In relation to the skeletal muscle tissue (Figure 2B), the significant upregulated levels of Becn1, Lc3, and p62, in untreated SMA mice were indicative of an autophagy activation, as it was observed in spinal cord tissue. TTC treatment especially improved Lc3 levels that reached the ones observed in WT mice, suggesting a significant amelioration of autophagy process. Furthermore, in SMA mice the levels of the pro-apoptotic gene Bax were found significantly upregulated, while Casp3 levels showed a tendency to be upregulated. Under TTC treatment, only the Casp3 showed a significantly downregulation with respect to untreated SMA mice, which could indicate a lack of apoptosis activation.

Compensatory Response of TTC Treatment for Muscular Atrophy in SMA Mice

Spinal muscular atrophy and ALS, two lethal motor neuron diseases, share affected target tissues such as the skeletal muscle. In addition, muscle weakness and atrophy have been described in SMA mouse models. Previous work from our group has described a list of genetic biomarkers for ALS disease, some of which were in close relation to muscle atrophy (Calvo et al., 2012a). Consequently, transcriptional expression levels of seven genes related to muscle atrophy (Ankrd1, Calm1, Col19a1, Mt2, Myod1, NogoA, and Sln) (Calvo et al., 2012a) were tested in skeletal muscle tissue from SMA mice (Figure 4).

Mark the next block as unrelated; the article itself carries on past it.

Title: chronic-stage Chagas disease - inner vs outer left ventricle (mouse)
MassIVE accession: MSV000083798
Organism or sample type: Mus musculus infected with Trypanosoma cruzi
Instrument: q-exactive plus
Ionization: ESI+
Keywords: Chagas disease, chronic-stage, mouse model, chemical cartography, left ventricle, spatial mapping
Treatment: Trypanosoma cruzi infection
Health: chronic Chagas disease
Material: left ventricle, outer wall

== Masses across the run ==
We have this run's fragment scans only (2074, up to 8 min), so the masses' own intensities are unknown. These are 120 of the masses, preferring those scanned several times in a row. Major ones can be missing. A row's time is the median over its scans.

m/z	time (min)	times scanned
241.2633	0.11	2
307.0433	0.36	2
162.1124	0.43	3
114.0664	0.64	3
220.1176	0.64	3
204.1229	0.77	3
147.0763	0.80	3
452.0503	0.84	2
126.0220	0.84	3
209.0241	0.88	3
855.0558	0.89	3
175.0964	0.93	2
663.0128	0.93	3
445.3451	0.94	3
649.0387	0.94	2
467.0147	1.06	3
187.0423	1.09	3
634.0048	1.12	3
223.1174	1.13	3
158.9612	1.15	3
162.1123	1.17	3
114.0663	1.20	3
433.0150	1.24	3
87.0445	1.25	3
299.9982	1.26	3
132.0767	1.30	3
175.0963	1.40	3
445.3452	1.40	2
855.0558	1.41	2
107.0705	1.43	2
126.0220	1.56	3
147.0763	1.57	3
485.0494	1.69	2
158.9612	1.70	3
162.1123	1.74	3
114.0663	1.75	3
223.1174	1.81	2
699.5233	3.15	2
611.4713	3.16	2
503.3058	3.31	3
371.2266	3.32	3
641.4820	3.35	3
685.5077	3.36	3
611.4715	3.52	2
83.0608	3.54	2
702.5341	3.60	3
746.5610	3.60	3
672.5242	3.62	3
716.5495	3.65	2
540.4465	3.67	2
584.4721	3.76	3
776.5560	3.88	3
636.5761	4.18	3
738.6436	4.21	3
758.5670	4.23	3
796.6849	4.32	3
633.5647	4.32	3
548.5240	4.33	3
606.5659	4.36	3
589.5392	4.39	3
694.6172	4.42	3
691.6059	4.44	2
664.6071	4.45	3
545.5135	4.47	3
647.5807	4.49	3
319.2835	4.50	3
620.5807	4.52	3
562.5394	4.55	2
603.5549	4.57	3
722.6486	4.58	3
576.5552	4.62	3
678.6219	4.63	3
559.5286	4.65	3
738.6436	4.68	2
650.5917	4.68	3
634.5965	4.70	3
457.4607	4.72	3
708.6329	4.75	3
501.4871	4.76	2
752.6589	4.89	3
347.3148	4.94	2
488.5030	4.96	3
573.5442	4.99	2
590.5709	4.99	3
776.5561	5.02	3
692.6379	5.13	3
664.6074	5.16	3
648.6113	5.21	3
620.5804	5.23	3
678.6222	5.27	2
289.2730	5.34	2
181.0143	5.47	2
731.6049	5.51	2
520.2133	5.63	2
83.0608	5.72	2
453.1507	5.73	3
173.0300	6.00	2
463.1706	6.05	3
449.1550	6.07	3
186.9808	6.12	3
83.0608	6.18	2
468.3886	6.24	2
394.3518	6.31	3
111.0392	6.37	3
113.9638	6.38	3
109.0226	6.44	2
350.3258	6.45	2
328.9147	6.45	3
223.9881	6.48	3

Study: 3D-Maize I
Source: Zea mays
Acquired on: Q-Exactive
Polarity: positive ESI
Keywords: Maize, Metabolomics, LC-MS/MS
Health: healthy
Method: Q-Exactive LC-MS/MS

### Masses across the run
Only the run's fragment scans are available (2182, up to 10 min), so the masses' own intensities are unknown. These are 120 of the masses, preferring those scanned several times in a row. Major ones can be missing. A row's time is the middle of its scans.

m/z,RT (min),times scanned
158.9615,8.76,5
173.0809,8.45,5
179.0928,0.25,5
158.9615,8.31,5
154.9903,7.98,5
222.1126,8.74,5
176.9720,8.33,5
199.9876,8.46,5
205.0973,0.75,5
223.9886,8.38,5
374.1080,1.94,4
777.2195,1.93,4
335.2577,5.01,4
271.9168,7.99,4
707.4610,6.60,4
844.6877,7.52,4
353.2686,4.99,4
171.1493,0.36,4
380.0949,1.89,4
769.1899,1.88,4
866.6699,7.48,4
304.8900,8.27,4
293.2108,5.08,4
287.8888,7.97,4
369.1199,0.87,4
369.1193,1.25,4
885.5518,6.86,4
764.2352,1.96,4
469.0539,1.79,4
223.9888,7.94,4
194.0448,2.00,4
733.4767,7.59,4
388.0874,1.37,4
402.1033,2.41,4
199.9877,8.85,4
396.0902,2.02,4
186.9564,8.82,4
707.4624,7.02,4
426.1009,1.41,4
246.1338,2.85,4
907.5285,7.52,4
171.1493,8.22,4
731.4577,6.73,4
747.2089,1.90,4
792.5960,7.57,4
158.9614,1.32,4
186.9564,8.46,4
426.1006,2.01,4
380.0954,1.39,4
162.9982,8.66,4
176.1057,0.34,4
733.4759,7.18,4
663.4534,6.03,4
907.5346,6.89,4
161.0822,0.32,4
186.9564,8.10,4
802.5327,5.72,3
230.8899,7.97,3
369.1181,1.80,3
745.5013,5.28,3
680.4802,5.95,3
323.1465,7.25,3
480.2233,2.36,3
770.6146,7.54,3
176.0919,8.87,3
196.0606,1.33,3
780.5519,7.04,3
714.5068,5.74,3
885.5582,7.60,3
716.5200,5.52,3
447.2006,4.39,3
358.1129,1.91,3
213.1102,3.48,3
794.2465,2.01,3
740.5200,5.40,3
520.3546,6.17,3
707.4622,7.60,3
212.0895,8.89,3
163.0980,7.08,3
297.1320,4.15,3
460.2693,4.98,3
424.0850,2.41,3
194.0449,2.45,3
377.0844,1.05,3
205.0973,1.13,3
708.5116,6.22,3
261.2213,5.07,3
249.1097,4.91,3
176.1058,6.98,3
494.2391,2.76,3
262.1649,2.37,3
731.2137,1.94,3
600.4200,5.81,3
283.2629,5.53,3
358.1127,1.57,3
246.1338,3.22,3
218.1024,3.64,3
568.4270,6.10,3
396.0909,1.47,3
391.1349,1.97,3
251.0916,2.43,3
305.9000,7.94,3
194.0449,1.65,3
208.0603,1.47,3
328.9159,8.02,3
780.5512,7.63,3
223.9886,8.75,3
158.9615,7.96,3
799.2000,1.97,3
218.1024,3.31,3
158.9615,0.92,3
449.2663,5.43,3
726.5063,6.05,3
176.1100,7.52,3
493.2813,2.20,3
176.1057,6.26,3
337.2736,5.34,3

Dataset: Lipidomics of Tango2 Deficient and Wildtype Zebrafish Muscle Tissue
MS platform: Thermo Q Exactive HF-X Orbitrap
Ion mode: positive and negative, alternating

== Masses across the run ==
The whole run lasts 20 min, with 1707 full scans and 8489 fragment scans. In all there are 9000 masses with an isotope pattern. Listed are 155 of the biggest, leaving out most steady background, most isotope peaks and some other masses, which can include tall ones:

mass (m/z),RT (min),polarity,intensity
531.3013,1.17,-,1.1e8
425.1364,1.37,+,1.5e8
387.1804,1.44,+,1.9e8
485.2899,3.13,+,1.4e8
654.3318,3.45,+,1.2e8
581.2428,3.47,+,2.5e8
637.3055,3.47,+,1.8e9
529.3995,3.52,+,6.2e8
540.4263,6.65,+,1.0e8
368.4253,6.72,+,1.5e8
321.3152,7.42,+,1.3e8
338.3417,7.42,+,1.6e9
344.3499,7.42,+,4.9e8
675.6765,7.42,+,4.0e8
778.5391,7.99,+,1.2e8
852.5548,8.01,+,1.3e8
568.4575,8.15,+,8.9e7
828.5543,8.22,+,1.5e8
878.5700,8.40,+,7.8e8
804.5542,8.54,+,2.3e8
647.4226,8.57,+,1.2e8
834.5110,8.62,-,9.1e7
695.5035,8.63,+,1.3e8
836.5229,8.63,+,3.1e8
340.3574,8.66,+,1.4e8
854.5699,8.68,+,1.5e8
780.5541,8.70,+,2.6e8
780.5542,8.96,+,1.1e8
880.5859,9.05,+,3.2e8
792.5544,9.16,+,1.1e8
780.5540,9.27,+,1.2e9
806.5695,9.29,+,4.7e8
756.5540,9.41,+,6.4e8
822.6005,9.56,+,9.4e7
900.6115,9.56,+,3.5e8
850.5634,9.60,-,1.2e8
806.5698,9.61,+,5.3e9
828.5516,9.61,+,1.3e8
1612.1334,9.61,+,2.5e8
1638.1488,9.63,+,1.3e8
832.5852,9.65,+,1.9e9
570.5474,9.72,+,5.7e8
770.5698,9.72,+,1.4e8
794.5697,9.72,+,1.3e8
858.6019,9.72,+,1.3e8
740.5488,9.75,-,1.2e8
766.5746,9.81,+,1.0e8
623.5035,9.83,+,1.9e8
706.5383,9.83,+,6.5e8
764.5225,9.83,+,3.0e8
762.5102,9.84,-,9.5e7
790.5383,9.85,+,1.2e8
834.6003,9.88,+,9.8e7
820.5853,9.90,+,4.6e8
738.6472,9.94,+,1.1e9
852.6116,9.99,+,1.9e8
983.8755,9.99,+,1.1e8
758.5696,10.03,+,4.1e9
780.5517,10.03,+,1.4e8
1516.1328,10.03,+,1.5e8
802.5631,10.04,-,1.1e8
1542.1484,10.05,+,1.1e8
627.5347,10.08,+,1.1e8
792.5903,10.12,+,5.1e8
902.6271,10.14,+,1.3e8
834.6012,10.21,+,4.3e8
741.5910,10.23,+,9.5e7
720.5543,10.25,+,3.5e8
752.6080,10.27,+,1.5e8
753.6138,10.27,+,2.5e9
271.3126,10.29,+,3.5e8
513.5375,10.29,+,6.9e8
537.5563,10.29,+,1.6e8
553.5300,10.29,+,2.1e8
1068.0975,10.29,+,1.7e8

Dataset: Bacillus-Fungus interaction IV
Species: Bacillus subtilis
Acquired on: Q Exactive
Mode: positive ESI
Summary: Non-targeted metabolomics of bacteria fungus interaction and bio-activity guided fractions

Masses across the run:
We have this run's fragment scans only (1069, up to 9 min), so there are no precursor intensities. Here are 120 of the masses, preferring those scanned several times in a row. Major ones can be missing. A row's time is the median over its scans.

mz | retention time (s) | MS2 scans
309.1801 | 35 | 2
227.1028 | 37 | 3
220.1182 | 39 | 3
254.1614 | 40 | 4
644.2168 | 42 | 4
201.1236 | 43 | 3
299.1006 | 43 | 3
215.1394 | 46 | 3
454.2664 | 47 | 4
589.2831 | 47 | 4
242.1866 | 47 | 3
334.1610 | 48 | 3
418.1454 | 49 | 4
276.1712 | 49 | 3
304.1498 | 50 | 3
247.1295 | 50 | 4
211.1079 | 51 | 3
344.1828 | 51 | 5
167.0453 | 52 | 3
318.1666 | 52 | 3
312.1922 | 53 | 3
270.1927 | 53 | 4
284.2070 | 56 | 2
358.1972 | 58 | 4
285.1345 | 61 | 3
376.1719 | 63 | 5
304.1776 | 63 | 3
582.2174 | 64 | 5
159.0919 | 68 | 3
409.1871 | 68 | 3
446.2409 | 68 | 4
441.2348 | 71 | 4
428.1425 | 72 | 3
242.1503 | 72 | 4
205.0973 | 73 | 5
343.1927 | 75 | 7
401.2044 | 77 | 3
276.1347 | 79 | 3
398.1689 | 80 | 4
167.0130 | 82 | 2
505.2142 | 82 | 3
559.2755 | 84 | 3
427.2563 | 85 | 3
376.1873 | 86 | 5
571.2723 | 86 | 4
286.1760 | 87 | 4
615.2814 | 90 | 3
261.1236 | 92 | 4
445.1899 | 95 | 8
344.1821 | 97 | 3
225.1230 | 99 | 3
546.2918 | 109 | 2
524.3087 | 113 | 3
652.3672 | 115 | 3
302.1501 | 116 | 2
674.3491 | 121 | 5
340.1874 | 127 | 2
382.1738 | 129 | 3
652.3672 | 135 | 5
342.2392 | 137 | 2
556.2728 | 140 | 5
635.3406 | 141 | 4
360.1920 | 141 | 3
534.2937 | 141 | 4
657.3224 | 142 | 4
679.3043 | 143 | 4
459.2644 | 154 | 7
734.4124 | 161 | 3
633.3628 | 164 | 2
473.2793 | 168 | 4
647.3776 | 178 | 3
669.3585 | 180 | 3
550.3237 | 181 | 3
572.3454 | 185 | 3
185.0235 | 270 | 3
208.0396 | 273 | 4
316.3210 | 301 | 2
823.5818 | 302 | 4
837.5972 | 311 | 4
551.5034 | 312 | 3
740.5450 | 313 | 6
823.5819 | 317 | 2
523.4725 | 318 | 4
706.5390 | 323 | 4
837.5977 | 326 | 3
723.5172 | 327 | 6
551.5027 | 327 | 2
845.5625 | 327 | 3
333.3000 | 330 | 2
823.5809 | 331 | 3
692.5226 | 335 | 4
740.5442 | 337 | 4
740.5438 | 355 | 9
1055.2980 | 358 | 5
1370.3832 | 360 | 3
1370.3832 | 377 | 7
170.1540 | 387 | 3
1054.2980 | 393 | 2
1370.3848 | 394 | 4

FIGURE 4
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FIGURE 4. Amelioration of genes related to muscular atrophy in SMA mice. Relative expression values of Myod1, Col19a1, Ankrd1, NogoA, Mt2, Sln, and Calm1 in WT mice (WT, black bars), untreated SMA mice (SMA-C, dark gray bars) and SMA mice treated with TTC (SMA-TTC, light gray bars) in skeletal muscle tissue. Each data point represented the mean ± SEM, n = 5 animals per group. WT versus SMA-C: p < 0.05 and ∗∗∗p < 0.001. SMA-C versus SMA-TTC: #p < 0.05 and ##p < 0.01.

Our results showed a significant upregulation of these genes in untreated SMA mice, except for Myod1 that was significantly downregulated. TTC treatment reduced significantly Ankrd1, Calm1, Col19a1, Mt2, and NogoA levels, levels, and increased Myod1 levels tending to reach WT ones, which could suggest an improvement of the muscle atrophy under TTC treatment. The significant upregulation of Sln1 levels under TTC treatment could also indicate an improvement of the relaxation-contraction cycles, favoring an amelioration of muscle atrophy (Casas et al., 2013).